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For the first time in over sixty years, the United States is a net exporter of oil-products:

The U.S. exported more gasoline, diesel and other fuels than it imported in 2011 for the first time since 1949, the Energy Department said today.

Shipments abroad of petroleum products exceeded imports by 439,000 barrels a day, the department said in the Petroleum Supply Monthly report. In 2010, daily net imports averaged 269,000 barrels. U.S. refiners exported record amounts of gasoline, heating oil and diesel to meet higher global fuel demand while U.S. fuel consumption sank. […]

Distillate shipments rose 30 percent from a year earlier to a record 854,000 barrels a day, and daily exports of finished gasoline and blending components jumped 57 percent to 526,000 barrels in 2011.


In December, the U.S. had an average net export of 1.25 million barrels per day

However, the U.S. refined oil boom could slow down as a St. Croix refinery owned by Hess is shuttered and fires broke out at BP's Cherry Point, Tesoro's Salt Lake, and North Atlantic Refining's Newfoundland refineries, causing production to halt for weeks or months due to maintenance.

Prices could continue to go up as speculators feast on the news of Sunoco shutting its Philadelphia refinery:

Prices of ultra-low-sulfur diesel fuel -- already at record highs for this time of year -- could spike higher if Sunoco Inc. goes ahead with plans to shut its 335,000-barrels-a-day Philadelphia refinery in July if no buyer is found, U.S. government forecasters warned in a report Monday.

The plant made up 24% of the refining capacity on the densely populated East Coast as of August, the Energy Information Administration said. Since September, ConocoPhillips shut its 185,000-barrels-a-day Trainer, Pa., refinery and Sunoco shuttered its 178,000-barrels-a-day Marcus Hook, Pa., refinery. Those refineries, plus the Sunoco Philadelphia plant, make up 50% of East Coast refining capacity.

An additional complicating factor is that if the plant were to be converted to a storage terminal it might not be able to accept ships from the Gulf Coast due to the Jones Act:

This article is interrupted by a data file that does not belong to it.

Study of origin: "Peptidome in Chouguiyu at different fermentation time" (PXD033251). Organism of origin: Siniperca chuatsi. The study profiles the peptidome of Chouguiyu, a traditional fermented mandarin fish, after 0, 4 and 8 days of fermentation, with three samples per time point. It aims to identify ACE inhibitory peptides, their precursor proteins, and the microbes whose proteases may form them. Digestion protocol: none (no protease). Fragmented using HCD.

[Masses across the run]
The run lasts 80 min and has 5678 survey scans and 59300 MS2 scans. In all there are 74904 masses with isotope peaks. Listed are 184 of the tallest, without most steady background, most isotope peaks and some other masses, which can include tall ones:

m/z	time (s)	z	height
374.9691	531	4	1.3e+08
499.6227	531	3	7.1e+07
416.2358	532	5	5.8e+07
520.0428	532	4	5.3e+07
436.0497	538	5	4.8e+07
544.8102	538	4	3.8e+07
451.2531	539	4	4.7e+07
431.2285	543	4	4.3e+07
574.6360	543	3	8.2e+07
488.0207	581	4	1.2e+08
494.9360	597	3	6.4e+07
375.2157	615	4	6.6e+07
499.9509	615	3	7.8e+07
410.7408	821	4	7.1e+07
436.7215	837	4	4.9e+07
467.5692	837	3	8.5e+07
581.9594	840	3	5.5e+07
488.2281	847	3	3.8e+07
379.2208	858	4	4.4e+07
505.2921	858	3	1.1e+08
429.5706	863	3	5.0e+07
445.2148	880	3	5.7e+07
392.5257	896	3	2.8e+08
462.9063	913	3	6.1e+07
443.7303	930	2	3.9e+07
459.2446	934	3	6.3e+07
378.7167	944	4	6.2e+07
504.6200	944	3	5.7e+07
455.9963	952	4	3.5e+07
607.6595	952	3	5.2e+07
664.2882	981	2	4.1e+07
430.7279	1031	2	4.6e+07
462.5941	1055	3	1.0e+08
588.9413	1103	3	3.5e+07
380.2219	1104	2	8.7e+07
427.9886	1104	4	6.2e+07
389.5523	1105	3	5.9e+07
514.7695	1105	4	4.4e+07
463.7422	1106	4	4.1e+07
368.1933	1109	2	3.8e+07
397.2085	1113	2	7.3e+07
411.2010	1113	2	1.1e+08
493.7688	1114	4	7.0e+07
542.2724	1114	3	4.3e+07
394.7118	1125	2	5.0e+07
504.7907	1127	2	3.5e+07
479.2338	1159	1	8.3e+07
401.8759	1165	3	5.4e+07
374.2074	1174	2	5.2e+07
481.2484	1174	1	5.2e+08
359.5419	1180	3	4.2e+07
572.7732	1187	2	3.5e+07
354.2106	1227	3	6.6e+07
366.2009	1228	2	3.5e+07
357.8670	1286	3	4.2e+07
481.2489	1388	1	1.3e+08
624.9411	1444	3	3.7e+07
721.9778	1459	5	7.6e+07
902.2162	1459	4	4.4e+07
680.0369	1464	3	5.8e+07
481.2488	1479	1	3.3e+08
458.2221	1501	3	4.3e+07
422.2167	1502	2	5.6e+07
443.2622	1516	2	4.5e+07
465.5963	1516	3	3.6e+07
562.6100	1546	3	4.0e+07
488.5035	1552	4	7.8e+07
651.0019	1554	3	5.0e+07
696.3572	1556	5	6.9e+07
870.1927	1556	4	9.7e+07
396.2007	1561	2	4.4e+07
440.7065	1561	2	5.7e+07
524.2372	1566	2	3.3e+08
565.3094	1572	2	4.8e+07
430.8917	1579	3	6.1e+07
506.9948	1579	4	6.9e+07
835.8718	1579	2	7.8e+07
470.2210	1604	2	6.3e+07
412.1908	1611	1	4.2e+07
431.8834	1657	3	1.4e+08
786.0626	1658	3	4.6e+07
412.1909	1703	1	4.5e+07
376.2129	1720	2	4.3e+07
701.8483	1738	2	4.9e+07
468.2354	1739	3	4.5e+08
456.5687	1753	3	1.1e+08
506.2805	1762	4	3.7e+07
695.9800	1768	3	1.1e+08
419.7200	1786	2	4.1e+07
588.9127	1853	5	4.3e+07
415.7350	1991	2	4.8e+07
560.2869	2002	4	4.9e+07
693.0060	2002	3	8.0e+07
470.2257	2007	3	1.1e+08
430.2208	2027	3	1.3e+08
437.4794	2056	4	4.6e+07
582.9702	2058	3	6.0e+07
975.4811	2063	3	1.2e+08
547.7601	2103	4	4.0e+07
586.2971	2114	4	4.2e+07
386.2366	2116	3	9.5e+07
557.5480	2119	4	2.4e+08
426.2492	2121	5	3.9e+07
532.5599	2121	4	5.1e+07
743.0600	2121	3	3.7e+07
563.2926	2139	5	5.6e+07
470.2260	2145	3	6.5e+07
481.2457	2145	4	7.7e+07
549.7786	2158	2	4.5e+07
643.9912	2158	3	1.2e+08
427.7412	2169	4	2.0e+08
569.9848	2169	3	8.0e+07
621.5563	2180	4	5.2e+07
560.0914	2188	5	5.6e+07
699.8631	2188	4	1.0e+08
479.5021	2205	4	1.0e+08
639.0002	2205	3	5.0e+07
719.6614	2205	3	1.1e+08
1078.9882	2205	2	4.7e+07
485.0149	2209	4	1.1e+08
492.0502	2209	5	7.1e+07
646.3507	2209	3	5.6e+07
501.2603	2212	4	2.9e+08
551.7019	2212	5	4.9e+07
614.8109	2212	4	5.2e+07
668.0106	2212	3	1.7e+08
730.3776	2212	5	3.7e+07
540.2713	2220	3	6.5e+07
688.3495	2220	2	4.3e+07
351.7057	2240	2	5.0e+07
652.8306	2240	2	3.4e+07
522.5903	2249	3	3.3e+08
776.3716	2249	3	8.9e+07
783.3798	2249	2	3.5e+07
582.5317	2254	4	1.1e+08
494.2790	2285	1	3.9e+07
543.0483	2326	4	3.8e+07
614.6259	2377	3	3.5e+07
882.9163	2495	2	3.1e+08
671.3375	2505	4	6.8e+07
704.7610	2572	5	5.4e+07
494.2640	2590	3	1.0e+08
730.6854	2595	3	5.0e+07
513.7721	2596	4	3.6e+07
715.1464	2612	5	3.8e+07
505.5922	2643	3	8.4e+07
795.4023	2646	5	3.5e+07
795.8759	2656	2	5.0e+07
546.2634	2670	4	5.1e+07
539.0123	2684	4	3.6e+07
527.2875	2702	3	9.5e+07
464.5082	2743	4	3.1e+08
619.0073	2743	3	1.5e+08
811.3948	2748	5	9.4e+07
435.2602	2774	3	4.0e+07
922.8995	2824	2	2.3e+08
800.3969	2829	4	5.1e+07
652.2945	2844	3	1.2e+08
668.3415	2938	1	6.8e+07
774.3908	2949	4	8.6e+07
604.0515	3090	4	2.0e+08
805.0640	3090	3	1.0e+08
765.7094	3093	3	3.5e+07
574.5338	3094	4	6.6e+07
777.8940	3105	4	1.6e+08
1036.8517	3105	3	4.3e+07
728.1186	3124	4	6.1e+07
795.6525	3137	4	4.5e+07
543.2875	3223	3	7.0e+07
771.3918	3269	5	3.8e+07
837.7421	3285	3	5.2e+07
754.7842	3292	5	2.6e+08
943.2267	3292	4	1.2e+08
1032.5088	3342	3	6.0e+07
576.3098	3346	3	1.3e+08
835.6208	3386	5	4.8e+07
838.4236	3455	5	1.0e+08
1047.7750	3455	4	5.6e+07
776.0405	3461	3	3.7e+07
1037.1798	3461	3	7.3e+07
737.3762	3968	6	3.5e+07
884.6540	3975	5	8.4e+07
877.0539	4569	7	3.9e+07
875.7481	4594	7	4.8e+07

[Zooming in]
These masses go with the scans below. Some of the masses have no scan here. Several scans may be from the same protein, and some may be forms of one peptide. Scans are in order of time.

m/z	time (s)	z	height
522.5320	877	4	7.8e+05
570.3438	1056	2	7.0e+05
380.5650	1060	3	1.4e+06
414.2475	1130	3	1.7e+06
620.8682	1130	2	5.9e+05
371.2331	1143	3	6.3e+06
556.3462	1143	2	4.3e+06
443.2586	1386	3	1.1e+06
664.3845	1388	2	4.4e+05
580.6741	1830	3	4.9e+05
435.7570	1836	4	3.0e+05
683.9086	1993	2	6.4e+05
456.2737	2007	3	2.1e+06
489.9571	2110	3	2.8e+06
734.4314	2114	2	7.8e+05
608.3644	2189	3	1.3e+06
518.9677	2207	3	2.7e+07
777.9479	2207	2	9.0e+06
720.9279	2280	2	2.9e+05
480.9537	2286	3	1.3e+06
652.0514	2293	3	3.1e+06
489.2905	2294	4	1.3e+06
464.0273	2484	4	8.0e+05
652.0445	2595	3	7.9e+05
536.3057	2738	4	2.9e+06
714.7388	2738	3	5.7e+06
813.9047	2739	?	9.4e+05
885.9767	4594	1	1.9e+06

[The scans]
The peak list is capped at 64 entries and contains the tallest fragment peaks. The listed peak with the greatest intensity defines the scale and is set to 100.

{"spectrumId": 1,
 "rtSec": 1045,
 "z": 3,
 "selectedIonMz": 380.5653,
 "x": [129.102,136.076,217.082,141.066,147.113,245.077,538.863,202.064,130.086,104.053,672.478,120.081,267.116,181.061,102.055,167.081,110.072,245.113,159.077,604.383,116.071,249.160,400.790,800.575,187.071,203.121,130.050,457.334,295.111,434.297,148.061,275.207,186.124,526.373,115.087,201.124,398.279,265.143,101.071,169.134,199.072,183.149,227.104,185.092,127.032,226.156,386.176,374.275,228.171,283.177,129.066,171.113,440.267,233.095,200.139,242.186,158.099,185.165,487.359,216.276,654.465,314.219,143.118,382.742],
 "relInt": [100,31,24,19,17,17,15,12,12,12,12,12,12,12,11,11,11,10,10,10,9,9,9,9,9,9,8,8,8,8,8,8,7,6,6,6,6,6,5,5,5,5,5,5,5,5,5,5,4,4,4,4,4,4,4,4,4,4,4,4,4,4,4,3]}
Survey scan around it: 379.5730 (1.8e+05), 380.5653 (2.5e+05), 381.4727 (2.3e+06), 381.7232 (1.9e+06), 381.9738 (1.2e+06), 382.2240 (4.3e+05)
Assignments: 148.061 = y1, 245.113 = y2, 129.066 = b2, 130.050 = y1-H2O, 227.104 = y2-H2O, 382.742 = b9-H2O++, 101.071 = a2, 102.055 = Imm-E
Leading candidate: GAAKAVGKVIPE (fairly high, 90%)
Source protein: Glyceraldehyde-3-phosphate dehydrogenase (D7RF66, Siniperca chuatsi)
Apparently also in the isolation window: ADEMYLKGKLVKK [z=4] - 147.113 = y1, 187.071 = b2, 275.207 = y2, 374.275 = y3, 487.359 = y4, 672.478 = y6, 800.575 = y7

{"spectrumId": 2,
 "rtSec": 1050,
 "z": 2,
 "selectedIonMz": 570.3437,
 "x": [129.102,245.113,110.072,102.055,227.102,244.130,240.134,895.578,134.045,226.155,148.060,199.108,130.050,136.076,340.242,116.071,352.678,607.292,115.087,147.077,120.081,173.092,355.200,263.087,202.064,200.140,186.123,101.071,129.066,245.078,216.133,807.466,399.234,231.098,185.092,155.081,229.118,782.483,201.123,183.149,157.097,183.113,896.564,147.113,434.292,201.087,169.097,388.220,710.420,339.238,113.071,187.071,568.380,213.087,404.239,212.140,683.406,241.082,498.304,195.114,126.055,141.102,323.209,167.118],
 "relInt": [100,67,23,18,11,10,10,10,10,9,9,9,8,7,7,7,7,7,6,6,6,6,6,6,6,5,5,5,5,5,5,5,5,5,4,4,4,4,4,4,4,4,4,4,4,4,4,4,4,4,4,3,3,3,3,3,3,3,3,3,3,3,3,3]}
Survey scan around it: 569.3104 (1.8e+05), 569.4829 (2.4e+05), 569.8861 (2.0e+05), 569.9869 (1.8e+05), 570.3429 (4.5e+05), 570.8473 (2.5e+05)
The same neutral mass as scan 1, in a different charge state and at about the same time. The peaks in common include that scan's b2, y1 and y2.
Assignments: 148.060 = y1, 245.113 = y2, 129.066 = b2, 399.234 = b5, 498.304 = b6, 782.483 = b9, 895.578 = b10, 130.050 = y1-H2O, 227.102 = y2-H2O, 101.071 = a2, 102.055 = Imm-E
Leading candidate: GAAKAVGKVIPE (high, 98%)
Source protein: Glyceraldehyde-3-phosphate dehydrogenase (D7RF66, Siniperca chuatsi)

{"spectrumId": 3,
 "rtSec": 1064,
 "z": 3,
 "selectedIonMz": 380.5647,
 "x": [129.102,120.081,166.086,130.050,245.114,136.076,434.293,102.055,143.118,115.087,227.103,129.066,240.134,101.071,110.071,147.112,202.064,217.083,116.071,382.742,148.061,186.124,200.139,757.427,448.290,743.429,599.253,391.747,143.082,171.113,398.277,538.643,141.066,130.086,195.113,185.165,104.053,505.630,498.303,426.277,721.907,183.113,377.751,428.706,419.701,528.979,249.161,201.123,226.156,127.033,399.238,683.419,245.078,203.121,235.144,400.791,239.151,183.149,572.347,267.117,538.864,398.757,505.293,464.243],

The 1920 Jones Act requires that all commercial shipping between U.S. ports must be performed by U.S. flag vessels constructed in the U.S., wholly owned by U.S. citizens and crewed by U.S. citizens and permanent residents. Penalties are steep for non-compliance. EIA said just 56 tankers met the requirement at the end of 2010, less than 1% of the world tanker fleet in total number and on a tonnage basis. About 35 Jones Act tankers are in use at any given time, EIA said. The costs of using Jones Act ships seem to run two-to-three times foreign flag ship rates," the EIA said.

"In the absence of domestic tanker constraints, Northeast suppliers probably would find it more economic to purchase ULSD from the Gulf Coast than to bid it away from Europe," the EIA said. But because of low availability of Jones Act ships, ULSD buyers would bid the fuel away from European purchasers, paying market prices that are 5-15 cents a gallon higher, as well as transportation cost of that averaged 5 to 9 cents a gallon in 2011.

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Comment Preferences

  •  Tip Jar (11+ / 0-)

    What we are seeing today is not an aberration; the aberration is only that we are seeing it, and what we are seeing is still not most of it.

    by The Anomaly on Thu Mar 01, 2012 at 04:28:34 PM PST

  •  Is it "Sell, Baby, Sell!" not "Drill, baby Drill" (3+ / 0-)
    Recommended by:
    The Anomaly, Pluto, ZedMont

    or maybe "Refine, Baby, Refine!" that's really the Big Oil story we need to see our leadership address?  Exports at record levels while the narrative is all about the domestic need to produce more (with good buddy TransCanada's willing help) and drill more.

    When will commentators finally recognize the record export levels of refined oil products, and when will reporters start asking our presidential and Congressional candidates about this as we frothily debate, in near panic tones, the urgent need to develop more domestic oil sources, drilling in the ocean, and the big hairy need to get oil from shale and tar, as in Transcanada Pipeline XL project?

    And given that our refineries are our weakest link, it's hard to imagine the current tax code, incentives and subsidies isn't doing enough to induce any of the 'free market' loving oil companies into building one or two new high tech and more efficient refineries.  And currently, 3 maybe 4 of our 13 US refineries are all having problems at once...wow, what are the odds of that?  Congress wants to drill, drill, drill when the biggest kinks in the sucking hose to our gas tanks is actually the problems of efficiently refining and delivering our refined products within our borders, instead of being sold abroad.

    When life gives you wingnuts, make wingnut butter!

    by antirove on Thu Mar 01, 2012 at 04:57:00 PM PST

  •  The main reason why oil prices (5+ / 0-)